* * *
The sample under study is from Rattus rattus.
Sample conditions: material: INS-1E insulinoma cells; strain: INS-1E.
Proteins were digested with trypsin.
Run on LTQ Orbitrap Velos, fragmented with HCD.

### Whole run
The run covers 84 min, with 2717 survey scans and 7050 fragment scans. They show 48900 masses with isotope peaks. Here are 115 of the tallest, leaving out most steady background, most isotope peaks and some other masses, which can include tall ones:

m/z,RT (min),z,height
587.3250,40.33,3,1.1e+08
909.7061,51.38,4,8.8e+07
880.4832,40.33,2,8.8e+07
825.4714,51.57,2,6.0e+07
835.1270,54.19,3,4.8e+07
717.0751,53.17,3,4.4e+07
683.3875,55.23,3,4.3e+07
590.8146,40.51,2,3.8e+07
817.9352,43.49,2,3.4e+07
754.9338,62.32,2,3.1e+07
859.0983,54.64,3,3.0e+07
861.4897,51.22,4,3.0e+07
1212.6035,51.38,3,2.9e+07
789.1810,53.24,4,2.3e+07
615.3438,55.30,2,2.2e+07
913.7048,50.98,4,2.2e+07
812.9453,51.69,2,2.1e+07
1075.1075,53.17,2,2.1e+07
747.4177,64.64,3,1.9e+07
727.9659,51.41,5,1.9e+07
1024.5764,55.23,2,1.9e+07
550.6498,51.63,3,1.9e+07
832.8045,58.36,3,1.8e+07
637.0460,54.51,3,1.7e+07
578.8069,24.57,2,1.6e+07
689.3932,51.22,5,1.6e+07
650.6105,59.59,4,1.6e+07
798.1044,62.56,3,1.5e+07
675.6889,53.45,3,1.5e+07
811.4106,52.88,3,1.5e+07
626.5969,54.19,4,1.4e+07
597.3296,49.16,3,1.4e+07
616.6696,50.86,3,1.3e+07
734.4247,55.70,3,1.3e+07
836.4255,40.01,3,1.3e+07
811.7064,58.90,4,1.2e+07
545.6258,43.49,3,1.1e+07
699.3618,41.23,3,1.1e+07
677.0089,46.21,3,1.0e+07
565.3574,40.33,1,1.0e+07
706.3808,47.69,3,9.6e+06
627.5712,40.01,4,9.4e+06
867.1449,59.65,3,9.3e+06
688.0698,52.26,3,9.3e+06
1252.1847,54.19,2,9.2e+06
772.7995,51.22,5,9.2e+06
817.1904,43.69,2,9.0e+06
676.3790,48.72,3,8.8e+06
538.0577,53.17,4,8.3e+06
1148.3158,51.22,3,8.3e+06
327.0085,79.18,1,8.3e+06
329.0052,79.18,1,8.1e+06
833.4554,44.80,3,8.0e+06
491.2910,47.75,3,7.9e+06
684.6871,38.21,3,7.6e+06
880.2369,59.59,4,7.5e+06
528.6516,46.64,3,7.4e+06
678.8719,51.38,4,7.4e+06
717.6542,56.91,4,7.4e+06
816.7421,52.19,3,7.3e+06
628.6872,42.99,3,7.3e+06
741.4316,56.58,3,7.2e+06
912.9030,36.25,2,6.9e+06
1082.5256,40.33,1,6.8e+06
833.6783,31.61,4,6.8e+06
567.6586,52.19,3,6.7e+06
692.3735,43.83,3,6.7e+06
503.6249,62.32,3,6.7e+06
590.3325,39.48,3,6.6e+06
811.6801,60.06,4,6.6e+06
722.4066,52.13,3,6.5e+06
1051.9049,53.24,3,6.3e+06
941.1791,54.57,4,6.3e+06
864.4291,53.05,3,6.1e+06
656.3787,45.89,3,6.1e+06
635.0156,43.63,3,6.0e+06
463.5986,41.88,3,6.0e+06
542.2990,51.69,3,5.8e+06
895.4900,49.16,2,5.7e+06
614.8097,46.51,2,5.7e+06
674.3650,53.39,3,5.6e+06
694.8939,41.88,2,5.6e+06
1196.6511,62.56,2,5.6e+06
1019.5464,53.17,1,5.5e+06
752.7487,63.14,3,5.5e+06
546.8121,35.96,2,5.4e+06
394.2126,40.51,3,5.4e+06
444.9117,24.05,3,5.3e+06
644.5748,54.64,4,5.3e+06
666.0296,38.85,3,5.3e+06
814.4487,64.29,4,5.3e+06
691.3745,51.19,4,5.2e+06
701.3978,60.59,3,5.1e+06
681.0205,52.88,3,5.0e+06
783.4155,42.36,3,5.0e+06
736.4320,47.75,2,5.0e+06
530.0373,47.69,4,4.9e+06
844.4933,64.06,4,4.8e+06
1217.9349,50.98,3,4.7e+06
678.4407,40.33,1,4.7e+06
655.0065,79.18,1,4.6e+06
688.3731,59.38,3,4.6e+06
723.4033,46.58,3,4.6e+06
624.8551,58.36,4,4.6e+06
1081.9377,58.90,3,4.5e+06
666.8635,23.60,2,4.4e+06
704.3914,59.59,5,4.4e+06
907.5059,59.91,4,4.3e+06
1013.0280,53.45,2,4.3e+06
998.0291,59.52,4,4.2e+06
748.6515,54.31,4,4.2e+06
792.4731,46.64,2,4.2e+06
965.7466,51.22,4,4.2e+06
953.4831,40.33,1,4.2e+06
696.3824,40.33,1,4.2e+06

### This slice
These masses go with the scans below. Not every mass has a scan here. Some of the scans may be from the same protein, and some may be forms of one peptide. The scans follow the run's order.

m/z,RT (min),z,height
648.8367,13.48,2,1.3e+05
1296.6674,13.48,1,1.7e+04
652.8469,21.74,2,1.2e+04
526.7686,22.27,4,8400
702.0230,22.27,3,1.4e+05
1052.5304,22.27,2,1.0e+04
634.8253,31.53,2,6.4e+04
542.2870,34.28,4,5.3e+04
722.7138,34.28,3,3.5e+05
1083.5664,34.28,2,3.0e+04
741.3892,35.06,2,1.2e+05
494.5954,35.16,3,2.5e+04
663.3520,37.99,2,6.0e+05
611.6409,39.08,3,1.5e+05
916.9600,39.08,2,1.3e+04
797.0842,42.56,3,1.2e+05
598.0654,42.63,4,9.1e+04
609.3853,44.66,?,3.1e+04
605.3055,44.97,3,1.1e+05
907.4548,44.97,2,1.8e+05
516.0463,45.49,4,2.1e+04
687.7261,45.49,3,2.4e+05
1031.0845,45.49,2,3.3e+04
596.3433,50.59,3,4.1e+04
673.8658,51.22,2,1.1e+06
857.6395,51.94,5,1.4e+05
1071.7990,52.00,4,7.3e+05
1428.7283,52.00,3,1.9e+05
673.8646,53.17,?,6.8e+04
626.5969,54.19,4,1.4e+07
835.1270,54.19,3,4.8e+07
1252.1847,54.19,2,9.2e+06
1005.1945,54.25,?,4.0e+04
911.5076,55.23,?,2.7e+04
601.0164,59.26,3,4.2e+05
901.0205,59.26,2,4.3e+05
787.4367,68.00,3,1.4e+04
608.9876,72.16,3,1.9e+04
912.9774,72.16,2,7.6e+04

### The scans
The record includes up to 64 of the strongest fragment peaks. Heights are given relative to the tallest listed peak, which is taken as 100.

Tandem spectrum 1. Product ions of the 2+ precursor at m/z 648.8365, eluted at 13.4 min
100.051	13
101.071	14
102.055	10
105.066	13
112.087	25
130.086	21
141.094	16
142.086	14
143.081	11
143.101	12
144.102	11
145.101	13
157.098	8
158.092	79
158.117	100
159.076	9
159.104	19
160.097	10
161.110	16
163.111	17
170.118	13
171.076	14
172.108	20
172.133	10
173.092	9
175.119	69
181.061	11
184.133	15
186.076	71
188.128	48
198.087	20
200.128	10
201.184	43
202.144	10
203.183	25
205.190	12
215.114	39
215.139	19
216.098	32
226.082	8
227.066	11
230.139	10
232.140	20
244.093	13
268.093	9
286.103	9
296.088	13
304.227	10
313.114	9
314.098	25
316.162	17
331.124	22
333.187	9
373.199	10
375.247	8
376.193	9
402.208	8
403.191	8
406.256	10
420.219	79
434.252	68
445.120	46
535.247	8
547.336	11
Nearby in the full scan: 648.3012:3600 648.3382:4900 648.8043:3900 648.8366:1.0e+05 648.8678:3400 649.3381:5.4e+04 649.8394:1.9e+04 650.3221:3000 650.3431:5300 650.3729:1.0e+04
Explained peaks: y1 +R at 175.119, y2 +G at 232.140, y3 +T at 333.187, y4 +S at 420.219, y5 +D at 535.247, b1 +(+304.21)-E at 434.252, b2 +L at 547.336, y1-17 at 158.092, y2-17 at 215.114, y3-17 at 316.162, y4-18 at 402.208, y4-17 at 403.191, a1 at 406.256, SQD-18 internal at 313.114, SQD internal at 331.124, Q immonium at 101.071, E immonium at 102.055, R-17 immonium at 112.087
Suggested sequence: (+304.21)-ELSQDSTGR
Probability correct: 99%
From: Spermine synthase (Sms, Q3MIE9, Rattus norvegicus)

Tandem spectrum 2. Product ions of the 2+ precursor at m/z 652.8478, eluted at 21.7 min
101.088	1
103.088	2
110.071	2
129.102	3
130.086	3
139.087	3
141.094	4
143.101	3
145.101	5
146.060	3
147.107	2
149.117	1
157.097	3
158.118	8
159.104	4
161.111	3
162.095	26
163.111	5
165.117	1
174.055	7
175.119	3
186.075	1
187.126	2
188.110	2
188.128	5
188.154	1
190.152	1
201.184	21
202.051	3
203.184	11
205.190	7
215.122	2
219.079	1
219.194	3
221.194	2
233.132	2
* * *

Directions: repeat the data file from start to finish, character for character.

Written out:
The sample under study is from Rattus rattus.
Sample conditions: material: INS-1E insulinoma cells; strain: INS-1E.
Proteins were digested with trypsin.
Run on LTQ Orbitrap Velos, fragmented with HCD.

### Whole run
The run covers 84 min, with 2717 survey scans and 7050 fragment scans. They show 48900 masses with isotope peaks. Here are 115 of the tallest, leaving out most steady background, most isotope peaks and some other masses, which can include tall ones:

m/z,RT (min),z,height
587.3250,40.33,3,1.1e+08
909.7061,51.38,4,8.8e+07
880.4832,40.33,2,8.8e+07
825.4714,51.57,2,6.0e+07
835.1270,54.19,3,4.8e+07
717.0751,53.17,3,4.4e+07
683.3875,55.23,3,4.3e+07
590.8146,40.51,2,3.8e+07
817.9352,43.49,2,3.4e+07
754.9338,62.32,2,3.1e+07
859.0983,54.64,3,3.0e+07
861.4897,51.22,4,3.0e+07
1212.6035,51.38,3,2.9e+07
789.1810,53.24,4,2.3e+07
615.3438,55.30,2,2.2e+07
913.7048,50.98,4,2.2e+07
812.9453,51.69,2,2.1e+07
1075.1075,53.17,2,2.1e+07
747.4177,64.64,3,1.9e+07
727.9659,51.41,5,1.9e+07
1024.5764,55.23,2,1.9e+07
550.6498,51.63,3,1.9e+07
832.8045,58.36,3,1.8e+07
637.0460,54.51,3,1.7e+07
578.8069,24.57,2,1.6e+07
689.3932,51.22,5,1.6e+07
650.6105,59.59,4,1.6e+07
798.1044,62.56,3,1.5e+07
675.6889,53.45,3,1.5e+07
811.4106,52.88,3,1.5e+07
626.5969,54.19,4,1.4e+07
597.3296,49.16,3,1.4e+07
616.6696,50.86,3,1.3e+07
734.4247,55.70,3,1.3e+07
836.4255,40.01,3,1.3e+07
811.7064,58.90,4,1.2e+07
545.6258,43.49,3,1.1e+07
699.3618,41.23,3,1.1e+07
677.0089,46.21,3,1.0e+07
565.3574,40.33,1,1.0e+07
706.3808,47.69,3,9.6e+06
627.5712,40.01,4,9.4e+06
867.1449,59.65,3,9.3e+06
688.0698,52.26,3,9.3e+06
1252.1847,54.19,2,9.2e+06
772.7995,51.22,5,9.2e+06
817.1904,43.69,2,9.0e+06
676.3790,48.72,3,8.8e+06
538.0577,53.17,4,8.3e+06
1148.3158,51.22,3,8.3e+06
327.0085,79.18,1,8.3e+06
329.0052,79.18,1,8.1e+06
833.4554,44.80,3,8.0e+06
491.2910,47.75,3,7.9e+06
684.6871,38.21,3,7.6e+06
880.2369,59.59,4,7.5e+06
528.6516,46.64,3,7.4e+06
678.8719,51.38,4,7.4e+06
717.6542,56.91,4,7.4e+06
816.7421,52.19,3,7.3e+06
628.6872,42.99,3,7.3e+06
741.4316,56.58,3,7.2e+06
912.9030,36.25,2,6.9e+06
1082.5256,40.33,1,6.8e+06
833.6783,31.61,4,6.8e+06
567.6586,52.19,3,6.7e+06
692.3735,43.83,3,6.7e+06
503.6249,62.32,3,6.7e+06
590.3325,39.48,3,6.6e+06
811.6801,60.06,4,6.6e+06
722.4066,52.13,3,6.5e+06
1051.9049,53.24,3,6.3e+06
941.1791,54.57,4,6.3e+06
864.4291,53.05,3,6.1e+06
656.3787,45.89,3,6.1e+06
635.0156,43.63,3,6.0e+06
463.5986,41.88,3,6.0e+06
542.2990,51.69,3,5.8e+06
895.4900,49.16,2,5.7e+06
614.8097,46.51,2,5.7e+06
674.3650,53.39,3,5.6e+06
694.8939,41.88,2,5.6e+06
1196.6511,62.56,2,5.6e+06
1019.5464,53.17,1,5.5e+06
752.7487,63.14,3,5.5e+06
546.8121,35.96,2,5.4e+06
394.2126,40.51,3,5.4e+06
444.9117,24.05,3,5.3e+06
644.5748,54.64,4,5.3e+06
666.0296,38.85,3,5.3e+06
814.4487,64.29,4,5.3e+06
691.3745,51.19,4,5.2e+06
701.3978,60.59,3,5.1e+06
681.0205,52.88,3,5.0e+06
783.4155,42.36,3,5.0e+06
736.4320,47.75,2,5.0e+06
530.0373,47.69,4,4.9e+06
844.4933,64.06,4,4.8e+06
1217.9349,50.98,3,4.7e+06
678.4407,40.33,1,4.7e+06
655.0065,79.18,1,4.6e+06
688.3731,59.38,3,4.6e+06
723.4033,46.58,3,4.6e+06
624.8551,58.36,4,4.6e+06
1081.9377,58.90,3,4.5e+06
666.8635,23.60,2,4.4e+06
704.3914,59.59,5,4.4e+06
907.5059,59.91,4,4.3e+06
1013.0280,53.45,2,4.3e+06
998.0291,59.52,4,4.2e+06
748.6515,54.31,4,4.2e+06
792.4731,46.64,2,4.2e+06
965.7466,51.22,4,4.2e+06
953.4831,40.33,1,4.2e+06
696.3824,40.33,1,4.2e+06

### This slice
These masses go with the scans below. Not every mass has a scan here. Some of the scans may be from the same protein, and some may be forms of one peptide. The scans follow the run's order.

m/z,RT (min),z,height
648.8367,13.48,2,1.3e+05
1296.6674,13.48,1,1.7e+04
652.8469,21.74,2,1.2e+04
526.7686,22.27,4,8400
702.0230,22.27,3,1.4e+05
1052.5304,22.27,2,1.0e+04
634.8253,31.53,2,6.4e+04
542.2870,34.28,4,5.3e+04
722.7138,34.28,3,3.5e+05
1083.5664,34.28,2,3.0e+04
741.3892,35.06,2,1.2e+05
494.5954,35.16,3,2.5e+04
663.3520,37.99,2,6.0e+05
611.6409,39.08,3,1.5e+05
916.9600,39.08,2,1.3e+04
797.0842,42.56,3,1.2e+05
598.0654,42.63,4,9.1e+04
609.3853,44.66,?,3.1e+04
605.3055,44.97,3,1.1e+05
907.4548,44.97,2,1.8e+05
516.0463,45.49,4,2.1e+04
687.7261,45.49,3,2.4e+05
1031.0845,45.49,2,3.3e+04
596.3433,50.59,3,4.1e+04
673.8658,51.22,2,1.1e+06
857.6395,51.94,5,1.4e+05
1071.7990,52.00,4,7.3e+05
1428.7283,52.00,3,1.9e+05
673.8646,53.17,?,6.8e+04
626.5969,54.19,4,1.4e+07
835.1270,54.19,3,4.8e+07
1252.1847,54.19,2,9.2e+06
1005.1945,54.25,?,4.0e+04
911.5076,55.23,?,2.7e+04
601.0164,59.26,3,4.2e+05
901.0205,59.26,2,4.3e+05
787.4367,68.00,3,1.4e+04
608.9876,72.16,3,1.9e+04
912.9774,72.16,2,7.6e+04

### The scans
The record includes up to 64 of the strongest fragment peaks. Heights are given relative to the tallest listed peak, which is taken as 100.

Tandem spectrum 1. Product ions of the 2+ precursor at m/z 648.8365, eluted at 13.4 min
100.051	13
101.071	14
102.055	10
105.066	13
112.087	25
130.086	21
141.094	16
142.086	14
143.081	11
143.101	12
144.102	11
145.101	13
157.098	8
158.092	79
158.117	100
159.076	9
159.104	19
160.097	10
161.110	16
163.111	17
170.118	13
171.076	14
172.108	20
172.133	10
173.092	9
175.119	69
181.061	11
184.133	15
186.076	71
188.128	48
198.087	20
200.128	10
201.184	43
202.144	10
203.183	25
205.190	12
215.114	39
215.139	19
216.098	32
226.082	8
227.066	11
230.139	10
232.140	20
244.093	13
268.093	9
286.103	9
296.088	13
304.227	10
313.114	9
314.098	25
316.162	17
331.124	22
333.187	9
373.199	10
375.247	8
376.193	9
402.208	8
403.191	8
406.256	10
420.219	79
434.252	68
445.120	46
535.247	8
547.336	11
Nearby in the full scan: 648.3012:3600 648.3382:4900 648.8043:3900 648.8366:1.0e+05 648.8678:3400 649.3381:5.4e+04 649.8394:1.9e+04 650.3221:3000 650.3431:5300 650.3729:1.0e+04
Explained peaks: y1 +R at 175.119, y2 +G at 232.140, y3 +T at 333.187, y4 +S at 420.219, y5 +D at 535.247, b1 +(+304.21)-E at 434.252, b2 +L at 547.336, y1-17 at 158.092, y2-17 at 215.114, y3-17 at 316.162, y4-18 at 402.208, y4-17 at 403.191, a1 at 406.256, SQD-18 internal at 313.114, SQD internal at 331.124, Q immonium at 101.071, E immonium at 102.055, R-17 immonium at 112.087
Suggested sequence: (+304.21)-ELSQDSTGR
Probability correct: 99%
From: Spermine synthase (Sms, Q3MIE9, Rattus norvegicus)

Tandem spectrum 2. Product ions of the 2+ precursor at m/z 652.8478, eluted at 21.7 min
101.088	1
103.088	2
110.071	2
129.102	3
130.086	3
139.087	3
141.094	4
143.101	3
145.101	5
146.060	3
147.107	2
149.117	1
157.097	3
158.118	8
159.104	4
161.111	3
162.095	26
163.111	5
165.117	1
174.055	7
175.119	3
186.075	1
187.126	2
188.110	2
188.128	5
188.154	1
190.152	1
201.184	21
202.051	3
203.184	11
205.190	7
215.122	2
219.079	1
219.194	3
221.194	2
233.132	2